Swafford details Beethoven’s relationship with his many admirers and patrons, friends, colleagues, and love interests, many whose names are known to us only because of their association with certain works of Beethoven. Beethoven’s life was his work, his composition, and Swafford’s narration certainly centers around the evolution of Beethoven as composer. The author gives us quite detailed analysis of certain landmark works, the Missa Solemnis and the Symphony No. 9 each receiving its own chapters.

What makes intriguing reading is the author’s discussion of the psychology behind discussion of the structural, motivic (crucial in understanding Beethoven’s work), harmonic, and key-relationship of many compositions, as well as the importance and meaning of certain keys in Beethoven’s works. In the appendix, there is a section titled “Beethoven’s Musical Forms”, with explanations of the technical names mentioned in the text. All this makes for fascinating but certainly not casual reading.

According to Swafford, Beethoven also had a very complex relationship with Joseph Haydn. Many biographers had stated that Beethoven began studies with Haydn, but that the two had a falling out with each other. We can all see and hear the unmistakable influence Haydn’s music had on the younger composer. Beethoven’s formal lessons with Haydn only lasted until 1793, but “there would be contacts and consulting between them in the coming years, and now and then they appeared in concerts together.” Never was there a formal break between the two. Haydn had been patient and generous with Beethoven, and Beethoven was circumspect enough not to openly insult the foremost composer of Europe. Haydn even took Beethoven to Esterhรกzy Palace to introduce this young talent to his former employer. When Haydn heard the premiere of the 24-year old Beethoven’s fiery C Minor Trio, he “had to sense that he was the past and this youth was the future.”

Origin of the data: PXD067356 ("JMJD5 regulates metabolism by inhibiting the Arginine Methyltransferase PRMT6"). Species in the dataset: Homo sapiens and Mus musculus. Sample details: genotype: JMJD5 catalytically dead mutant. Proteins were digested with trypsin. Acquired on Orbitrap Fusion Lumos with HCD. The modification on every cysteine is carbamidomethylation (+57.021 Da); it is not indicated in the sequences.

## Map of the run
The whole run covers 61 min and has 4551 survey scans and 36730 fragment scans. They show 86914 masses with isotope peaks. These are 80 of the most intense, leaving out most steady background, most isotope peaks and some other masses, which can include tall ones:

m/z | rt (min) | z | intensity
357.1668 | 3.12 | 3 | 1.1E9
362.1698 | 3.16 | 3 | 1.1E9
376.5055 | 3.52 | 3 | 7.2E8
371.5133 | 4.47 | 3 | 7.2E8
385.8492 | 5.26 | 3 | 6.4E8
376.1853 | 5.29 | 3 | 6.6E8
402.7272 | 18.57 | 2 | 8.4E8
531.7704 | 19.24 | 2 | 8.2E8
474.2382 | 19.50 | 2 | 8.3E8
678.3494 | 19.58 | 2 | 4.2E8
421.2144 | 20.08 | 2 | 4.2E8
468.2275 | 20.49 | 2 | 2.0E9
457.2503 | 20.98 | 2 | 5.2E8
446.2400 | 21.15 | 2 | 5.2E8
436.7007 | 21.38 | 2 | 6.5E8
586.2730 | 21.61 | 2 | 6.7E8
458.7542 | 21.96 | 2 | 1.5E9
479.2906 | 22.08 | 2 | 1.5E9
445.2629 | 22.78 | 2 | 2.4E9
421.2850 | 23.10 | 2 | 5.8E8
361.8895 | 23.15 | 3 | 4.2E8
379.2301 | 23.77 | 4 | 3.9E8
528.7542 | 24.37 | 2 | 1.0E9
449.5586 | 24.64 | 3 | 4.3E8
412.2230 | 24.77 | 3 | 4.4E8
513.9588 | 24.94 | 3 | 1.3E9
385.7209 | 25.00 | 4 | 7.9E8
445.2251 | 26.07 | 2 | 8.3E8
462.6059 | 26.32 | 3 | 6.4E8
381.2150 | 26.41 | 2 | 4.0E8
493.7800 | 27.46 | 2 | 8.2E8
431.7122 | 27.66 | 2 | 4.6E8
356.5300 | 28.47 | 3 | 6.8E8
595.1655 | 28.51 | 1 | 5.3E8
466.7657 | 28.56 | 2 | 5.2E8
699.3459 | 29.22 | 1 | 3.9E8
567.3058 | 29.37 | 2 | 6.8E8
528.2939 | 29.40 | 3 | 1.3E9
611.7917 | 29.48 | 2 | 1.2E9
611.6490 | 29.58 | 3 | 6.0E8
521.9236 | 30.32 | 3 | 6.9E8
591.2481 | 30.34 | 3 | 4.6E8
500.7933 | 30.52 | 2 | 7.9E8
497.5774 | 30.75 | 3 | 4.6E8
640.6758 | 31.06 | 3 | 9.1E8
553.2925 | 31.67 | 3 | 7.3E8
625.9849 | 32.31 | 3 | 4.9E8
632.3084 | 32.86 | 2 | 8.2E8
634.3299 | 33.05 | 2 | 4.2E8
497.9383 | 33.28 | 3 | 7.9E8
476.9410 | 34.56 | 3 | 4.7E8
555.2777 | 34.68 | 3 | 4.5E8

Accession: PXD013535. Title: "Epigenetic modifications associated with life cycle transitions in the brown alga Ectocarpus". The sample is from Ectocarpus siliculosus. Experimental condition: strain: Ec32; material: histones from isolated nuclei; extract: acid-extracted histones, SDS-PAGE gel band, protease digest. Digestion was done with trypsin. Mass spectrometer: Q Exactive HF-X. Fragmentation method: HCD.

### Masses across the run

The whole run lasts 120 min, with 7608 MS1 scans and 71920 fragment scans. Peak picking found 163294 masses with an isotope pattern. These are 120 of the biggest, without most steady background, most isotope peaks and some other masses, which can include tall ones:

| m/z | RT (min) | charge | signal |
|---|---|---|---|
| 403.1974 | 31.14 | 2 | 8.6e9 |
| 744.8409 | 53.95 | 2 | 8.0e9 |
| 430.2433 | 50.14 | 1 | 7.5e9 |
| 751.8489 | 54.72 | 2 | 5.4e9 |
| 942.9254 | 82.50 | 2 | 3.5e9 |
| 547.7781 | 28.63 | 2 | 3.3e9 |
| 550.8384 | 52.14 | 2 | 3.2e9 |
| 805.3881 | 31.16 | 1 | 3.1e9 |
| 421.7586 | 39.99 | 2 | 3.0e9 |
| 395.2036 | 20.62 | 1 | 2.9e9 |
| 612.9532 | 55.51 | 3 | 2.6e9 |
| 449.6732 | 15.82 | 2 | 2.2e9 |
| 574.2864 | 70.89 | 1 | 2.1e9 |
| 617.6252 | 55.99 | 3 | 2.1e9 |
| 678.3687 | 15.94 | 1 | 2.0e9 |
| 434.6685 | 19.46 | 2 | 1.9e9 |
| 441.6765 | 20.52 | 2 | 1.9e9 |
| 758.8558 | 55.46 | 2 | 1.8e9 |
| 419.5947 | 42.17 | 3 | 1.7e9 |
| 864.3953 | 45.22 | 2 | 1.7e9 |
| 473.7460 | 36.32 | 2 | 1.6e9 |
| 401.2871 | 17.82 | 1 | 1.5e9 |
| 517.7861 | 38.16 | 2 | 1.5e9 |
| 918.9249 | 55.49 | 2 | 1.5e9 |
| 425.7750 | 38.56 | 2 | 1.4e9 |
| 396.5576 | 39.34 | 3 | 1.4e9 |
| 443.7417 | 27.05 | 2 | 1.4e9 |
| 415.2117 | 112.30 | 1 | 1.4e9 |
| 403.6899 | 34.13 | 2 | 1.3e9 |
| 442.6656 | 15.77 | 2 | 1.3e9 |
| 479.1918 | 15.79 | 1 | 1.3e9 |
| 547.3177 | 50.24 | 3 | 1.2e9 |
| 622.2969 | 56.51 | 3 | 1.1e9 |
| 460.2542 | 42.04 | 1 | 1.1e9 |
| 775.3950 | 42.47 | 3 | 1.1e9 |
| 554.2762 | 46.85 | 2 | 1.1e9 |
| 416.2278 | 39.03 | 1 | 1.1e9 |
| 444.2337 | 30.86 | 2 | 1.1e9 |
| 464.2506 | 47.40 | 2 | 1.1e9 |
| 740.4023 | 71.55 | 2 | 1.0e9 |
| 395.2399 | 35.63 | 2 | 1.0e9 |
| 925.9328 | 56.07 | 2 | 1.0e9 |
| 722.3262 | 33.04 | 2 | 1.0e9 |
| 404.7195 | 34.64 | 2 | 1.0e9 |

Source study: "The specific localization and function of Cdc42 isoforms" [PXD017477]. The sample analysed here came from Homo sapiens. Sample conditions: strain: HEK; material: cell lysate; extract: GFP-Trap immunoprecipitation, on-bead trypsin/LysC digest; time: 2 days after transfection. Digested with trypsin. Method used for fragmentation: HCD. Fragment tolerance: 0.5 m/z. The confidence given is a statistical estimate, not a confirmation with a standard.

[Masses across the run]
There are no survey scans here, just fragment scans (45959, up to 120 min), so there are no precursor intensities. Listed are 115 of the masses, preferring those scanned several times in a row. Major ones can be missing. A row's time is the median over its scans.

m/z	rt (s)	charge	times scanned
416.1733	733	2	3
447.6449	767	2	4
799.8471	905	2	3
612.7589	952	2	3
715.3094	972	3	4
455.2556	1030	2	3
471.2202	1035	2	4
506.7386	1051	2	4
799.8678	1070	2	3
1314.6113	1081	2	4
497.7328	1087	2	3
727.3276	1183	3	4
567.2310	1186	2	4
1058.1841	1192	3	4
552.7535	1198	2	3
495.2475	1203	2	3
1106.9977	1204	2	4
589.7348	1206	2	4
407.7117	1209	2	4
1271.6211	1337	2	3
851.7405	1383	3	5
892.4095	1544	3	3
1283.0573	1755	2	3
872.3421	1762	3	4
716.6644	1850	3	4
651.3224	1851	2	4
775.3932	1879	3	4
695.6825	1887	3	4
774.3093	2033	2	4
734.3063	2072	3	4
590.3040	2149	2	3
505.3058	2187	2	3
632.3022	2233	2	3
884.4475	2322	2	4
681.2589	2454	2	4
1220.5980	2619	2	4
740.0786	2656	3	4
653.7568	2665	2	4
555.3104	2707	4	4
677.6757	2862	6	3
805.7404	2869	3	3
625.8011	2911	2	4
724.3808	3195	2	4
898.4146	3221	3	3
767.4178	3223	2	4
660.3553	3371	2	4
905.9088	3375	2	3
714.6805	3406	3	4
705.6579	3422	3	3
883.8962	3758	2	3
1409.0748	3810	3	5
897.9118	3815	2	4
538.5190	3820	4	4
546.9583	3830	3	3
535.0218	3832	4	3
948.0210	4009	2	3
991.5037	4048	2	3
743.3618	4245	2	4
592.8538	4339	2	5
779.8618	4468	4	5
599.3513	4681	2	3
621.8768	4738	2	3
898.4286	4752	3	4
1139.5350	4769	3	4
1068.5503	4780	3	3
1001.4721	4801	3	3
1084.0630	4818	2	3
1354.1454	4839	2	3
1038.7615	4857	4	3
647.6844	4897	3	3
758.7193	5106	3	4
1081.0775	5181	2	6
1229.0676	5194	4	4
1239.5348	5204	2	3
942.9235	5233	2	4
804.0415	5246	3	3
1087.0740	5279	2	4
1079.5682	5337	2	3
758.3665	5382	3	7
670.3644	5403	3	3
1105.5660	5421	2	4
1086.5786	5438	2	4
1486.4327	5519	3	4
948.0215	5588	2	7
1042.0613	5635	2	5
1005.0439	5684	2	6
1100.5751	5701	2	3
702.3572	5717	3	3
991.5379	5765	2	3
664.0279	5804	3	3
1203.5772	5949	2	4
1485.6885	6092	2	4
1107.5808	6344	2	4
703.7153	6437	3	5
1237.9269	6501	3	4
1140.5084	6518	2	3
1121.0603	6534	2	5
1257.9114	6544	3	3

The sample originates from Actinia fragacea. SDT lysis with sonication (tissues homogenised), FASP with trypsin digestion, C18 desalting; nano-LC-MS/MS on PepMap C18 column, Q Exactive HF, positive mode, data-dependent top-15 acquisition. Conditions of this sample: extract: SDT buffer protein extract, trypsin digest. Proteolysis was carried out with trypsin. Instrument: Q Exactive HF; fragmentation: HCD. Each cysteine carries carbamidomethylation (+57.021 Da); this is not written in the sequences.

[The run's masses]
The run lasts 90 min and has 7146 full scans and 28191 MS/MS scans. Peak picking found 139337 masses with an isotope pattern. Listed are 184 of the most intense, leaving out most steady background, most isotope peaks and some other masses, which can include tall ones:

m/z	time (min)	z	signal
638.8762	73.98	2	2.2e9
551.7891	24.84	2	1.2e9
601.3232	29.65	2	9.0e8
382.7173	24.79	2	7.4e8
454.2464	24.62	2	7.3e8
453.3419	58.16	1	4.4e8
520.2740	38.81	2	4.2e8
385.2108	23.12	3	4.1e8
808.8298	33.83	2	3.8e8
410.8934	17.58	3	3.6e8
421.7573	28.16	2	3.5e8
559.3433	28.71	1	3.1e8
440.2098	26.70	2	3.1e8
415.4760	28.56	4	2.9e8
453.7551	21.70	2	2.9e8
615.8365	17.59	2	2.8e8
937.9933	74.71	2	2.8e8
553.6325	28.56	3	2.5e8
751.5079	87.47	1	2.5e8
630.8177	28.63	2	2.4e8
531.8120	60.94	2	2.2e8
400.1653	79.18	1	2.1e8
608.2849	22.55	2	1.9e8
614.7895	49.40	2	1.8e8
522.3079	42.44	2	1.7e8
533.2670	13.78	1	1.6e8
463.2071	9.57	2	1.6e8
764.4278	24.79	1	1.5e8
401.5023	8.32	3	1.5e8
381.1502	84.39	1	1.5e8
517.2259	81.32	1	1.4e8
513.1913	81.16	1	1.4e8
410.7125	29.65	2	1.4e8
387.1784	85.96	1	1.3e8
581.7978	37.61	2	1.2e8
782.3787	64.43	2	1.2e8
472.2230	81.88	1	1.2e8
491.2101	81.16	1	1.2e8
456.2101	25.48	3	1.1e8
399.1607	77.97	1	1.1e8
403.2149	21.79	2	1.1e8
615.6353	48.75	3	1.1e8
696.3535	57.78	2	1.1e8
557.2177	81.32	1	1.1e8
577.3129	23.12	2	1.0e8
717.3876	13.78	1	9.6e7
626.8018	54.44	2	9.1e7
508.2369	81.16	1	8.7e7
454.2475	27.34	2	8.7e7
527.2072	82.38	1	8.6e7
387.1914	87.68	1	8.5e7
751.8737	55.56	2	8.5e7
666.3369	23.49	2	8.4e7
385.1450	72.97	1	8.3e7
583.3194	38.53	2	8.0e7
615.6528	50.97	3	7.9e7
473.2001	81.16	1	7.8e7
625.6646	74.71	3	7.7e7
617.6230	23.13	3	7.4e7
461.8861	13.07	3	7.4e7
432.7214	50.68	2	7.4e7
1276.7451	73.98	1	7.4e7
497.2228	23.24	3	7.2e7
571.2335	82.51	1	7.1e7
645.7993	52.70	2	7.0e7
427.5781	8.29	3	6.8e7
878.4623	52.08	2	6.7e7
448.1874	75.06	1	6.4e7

Beethoven was often jealous of Haydn’s great success and the adulation he receives. Haydn’s anthem, God Protect Franz the Kaiser, was so successful that it became the unofficial Austrian national anthem. The fact that “Haydn and not Beethoven had written such an anthem would burn in him until his own last years.” Beethoven admired and was influenced by Haydn’s The Creation, but it wasn’t until Haydn’s death in 1809 that Beethoven, knowing that he “was the only peer of Haydn alive,” begins to speak with unreserved admiration of Haydn.